March 16th, 2012

Latin:  Lapsana communis

Irish:  Duilleog Bhríde


This is a native species of medium height, with spindly, wiry stems and very small 10-20mm dandelion-like flowers.  The flowers open in sunshine only, from May to October and are borne in loose panicles.

The upper leaves are edible and the plant has also been used in herbal medicine.


In a recent Irish publication Zoe Devlin (2011) suggests that the flower buds of Nipplewort were thought to resemble nipples.  It was therefore expected that its use would help to heal sore nipples.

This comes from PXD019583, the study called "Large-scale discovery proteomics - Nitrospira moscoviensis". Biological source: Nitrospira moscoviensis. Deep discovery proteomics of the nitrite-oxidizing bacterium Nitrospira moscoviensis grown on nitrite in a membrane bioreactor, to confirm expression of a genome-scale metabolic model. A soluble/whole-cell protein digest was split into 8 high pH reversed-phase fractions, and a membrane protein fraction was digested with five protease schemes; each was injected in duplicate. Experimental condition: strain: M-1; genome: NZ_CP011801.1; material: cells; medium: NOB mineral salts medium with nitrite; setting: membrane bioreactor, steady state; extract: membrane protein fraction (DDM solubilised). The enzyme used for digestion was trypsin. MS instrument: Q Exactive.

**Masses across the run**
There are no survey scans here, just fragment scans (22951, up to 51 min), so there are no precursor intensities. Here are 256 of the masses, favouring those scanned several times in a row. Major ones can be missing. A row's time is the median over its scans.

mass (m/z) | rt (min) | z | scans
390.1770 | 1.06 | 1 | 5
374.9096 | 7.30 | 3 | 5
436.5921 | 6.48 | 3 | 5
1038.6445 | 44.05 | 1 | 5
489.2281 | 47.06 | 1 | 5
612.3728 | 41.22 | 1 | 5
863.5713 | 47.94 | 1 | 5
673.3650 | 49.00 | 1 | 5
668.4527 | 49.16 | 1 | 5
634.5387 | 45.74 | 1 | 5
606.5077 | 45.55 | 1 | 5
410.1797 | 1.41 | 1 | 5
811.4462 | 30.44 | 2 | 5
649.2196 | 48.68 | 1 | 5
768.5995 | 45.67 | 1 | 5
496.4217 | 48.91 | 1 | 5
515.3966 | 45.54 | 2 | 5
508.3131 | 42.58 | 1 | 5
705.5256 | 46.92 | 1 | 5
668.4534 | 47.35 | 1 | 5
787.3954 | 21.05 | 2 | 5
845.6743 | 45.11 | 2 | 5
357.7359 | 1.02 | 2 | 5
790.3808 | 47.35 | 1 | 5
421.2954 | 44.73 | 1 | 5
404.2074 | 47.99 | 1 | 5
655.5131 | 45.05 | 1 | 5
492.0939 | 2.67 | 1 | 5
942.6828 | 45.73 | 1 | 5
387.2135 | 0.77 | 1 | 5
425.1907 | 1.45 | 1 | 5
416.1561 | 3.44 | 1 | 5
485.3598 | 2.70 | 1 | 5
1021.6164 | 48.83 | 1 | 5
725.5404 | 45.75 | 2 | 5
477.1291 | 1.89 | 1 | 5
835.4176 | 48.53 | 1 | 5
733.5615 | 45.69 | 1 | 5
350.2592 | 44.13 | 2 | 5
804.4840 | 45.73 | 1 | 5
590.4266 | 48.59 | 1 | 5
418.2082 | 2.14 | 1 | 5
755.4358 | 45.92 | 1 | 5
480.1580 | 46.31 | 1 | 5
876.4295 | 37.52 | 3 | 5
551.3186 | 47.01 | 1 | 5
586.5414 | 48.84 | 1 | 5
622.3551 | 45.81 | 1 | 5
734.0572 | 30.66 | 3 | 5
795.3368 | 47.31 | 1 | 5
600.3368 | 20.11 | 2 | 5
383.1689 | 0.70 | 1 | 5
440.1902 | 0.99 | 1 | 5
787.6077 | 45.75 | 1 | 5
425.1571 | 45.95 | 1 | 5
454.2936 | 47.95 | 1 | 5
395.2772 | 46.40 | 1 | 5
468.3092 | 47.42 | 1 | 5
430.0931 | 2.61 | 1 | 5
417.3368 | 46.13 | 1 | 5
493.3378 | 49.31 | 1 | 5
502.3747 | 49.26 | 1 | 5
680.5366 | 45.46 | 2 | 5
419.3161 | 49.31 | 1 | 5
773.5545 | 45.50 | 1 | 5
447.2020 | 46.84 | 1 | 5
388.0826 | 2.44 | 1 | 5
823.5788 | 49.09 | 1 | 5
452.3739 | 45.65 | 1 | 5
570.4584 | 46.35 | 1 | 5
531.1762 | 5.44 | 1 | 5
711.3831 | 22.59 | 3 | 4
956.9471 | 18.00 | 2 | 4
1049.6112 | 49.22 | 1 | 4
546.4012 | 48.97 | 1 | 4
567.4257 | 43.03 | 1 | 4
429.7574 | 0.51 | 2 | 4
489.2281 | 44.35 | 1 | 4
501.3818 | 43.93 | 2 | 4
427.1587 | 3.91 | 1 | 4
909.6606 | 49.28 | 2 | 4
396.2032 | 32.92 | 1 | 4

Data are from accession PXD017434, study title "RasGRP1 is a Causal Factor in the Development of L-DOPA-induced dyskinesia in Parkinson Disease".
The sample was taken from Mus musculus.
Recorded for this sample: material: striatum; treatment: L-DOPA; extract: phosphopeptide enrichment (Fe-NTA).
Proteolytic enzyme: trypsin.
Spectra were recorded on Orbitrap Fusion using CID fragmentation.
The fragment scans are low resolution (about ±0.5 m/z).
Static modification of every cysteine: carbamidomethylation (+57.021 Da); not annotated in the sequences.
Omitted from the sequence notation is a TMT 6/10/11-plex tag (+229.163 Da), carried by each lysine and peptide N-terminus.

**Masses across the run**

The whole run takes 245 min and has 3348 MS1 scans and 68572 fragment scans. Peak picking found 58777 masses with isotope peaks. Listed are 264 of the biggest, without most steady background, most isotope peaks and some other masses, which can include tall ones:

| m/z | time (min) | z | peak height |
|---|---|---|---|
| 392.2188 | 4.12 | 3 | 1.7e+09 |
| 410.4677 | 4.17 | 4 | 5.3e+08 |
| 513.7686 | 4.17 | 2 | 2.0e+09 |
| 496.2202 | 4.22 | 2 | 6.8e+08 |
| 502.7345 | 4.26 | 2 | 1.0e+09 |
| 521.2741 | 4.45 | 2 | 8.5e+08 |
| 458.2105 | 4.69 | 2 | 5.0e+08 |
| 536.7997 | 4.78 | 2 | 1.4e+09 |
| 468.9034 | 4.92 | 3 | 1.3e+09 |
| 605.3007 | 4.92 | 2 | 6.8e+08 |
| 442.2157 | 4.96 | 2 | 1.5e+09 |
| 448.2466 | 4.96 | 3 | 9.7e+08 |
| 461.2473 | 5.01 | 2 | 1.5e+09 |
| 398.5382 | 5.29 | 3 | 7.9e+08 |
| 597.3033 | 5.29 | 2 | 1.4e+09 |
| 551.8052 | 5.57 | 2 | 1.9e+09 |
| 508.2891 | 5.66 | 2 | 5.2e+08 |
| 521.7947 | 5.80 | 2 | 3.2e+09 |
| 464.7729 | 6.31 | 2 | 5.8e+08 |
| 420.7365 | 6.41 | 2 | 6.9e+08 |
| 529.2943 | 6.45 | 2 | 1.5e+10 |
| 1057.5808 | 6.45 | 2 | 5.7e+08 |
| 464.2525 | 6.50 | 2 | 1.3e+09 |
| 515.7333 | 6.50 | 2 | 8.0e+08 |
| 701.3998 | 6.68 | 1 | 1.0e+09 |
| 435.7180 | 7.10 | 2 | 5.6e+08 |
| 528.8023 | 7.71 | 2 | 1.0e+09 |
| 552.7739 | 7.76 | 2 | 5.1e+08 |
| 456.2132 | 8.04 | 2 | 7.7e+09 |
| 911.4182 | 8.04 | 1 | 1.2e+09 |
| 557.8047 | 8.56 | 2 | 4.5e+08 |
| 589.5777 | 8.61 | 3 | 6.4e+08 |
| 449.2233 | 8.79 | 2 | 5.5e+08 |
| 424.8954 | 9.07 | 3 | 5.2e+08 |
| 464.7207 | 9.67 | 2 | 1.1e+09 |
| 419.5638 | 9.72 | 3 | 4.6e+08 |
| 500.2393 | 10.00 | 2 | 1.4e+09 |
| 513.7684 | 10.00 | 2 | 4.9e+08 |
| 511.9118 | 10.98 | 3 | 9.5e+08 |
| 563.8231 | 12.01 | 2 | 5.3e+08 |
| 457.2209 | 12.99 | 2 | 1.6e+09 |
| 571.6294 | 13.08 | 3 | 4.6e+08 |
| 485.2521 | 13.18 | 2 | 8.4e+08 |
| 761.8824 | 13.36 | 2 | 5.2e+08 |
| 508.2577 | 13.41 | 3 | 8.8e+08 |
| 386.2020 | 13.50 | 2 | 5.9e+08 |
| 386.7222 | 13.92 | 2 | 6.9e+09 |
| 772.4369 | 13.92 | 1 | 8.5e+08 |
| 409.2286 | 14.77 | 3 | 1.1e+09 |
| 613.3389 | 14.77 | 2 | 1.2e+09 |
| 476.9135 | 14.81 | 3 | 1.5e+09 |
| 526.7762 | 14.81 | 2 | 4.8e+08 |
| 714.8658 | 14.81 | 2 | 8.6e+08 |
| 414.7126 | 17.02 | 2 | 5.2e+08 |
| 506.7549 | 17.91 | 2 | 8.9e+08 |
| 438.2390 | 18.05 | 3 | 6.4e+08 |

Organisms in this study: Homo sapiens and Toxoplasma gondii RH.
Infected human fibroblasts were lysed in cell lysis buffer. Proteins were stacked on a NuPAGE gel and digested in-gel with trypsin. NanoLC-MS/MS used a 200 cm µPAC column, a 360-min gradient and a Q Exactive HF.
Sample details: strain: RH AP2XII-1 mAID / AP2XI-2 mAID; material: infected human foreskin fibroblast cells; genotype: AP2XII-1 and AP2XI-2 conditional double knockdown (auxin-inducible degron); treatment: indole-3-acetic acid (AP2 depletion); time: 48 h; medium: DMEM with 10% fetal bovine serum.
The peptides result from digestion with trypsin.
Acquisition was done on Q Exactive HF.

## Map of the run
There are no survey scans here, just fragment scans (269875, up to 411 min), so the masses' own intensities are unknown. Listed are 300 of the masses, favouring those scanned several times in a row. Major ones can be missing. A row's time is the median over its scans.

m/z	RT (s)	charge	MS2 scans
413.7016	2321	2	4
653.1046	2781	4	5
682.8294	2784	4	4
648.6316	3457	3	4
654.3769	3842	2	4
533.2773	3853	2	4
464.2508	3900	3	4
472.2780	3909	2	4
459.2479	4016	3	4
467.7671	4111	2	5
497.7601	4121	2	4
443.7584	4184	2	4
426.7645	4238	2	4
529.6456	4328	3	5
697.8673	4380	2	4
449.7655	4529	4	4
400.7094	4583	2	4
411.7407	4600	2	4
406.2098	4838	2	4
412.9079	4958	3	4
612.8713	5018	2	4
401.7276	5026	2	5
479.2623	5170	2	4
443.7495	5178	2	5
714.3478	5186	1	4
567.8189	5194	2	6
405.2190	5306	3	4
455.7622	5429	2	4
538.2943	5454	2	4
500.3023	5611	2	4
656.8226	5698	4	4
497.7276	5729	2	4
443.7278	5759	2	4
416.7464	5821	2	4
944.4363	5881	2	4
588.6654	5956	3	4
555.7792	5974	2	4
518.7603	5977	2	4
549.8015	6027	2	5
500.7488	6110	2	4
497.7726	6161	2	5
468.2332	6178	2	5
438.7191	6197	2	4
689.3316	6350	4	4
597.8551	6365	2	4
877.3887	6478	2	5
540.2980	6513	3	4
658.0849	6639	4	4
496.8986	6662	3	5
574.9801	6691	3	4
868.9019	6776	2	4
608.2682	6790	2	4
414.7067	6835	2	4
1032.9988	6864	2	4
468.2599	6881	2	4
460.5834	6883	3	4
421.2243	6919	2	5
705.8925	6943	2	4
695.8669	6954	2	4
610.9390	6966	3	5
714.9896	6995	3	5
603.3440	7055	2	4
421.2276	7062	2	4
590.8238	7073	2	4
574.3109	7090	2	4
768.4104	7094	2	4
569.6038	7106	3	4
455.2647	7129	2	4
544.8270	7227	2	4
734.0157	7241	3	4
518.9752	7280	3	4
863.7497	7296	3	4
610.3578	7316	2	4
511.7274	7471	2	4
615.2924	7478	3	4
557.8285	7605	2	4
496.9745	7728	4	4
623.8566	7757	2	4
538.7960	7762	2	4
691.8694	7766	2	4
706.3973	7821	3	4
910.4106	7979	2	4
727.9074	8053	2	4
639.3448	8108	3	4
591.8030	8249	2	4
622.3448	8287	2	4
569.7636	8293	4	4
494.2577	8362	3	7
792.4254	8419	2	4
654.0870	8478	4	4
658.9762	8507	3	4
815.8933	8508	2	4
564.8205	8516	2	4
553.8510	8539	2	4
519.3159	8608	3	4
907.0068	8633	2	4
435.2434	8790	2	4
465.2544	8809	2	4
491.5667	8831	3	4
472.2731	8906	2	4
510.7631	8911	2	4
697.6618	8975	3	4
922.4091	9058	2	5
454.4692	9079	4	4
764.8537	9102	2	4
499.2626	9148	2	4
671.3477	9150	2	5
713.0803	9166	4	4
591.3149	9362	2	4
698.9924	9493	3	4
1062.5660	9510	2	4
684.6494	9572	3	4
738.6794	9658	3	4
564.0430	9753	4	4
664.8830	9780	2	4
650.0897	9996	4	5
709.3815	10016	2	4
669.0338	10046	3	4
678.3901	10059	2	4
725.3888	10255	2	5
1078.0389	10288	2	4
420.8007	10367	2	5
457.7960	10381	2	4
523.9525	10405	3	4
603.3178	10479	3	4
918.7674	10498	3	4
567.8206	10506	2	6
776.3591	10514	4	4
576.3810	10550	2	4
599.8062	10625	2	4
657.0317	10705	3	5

This theory was known as ‘The Doctrine of Signatures’.  This doctrine came into medicine in the sixteenth century and held that God marked everything he created with some form of sign which would help to direct healers towards finding their cures for ailments.  So, when one looked at this plant, one saw nipples and applied the doctrine.   She also states that many plants that have ‘wort’ as part of their name would have acquired the name as a result of this doctrine. Plants such as Liverwort, Bladderwort, Lungwort would fall into this category. The word ‘wort’ comes from the Old English ‘wyrt’ for root or herb.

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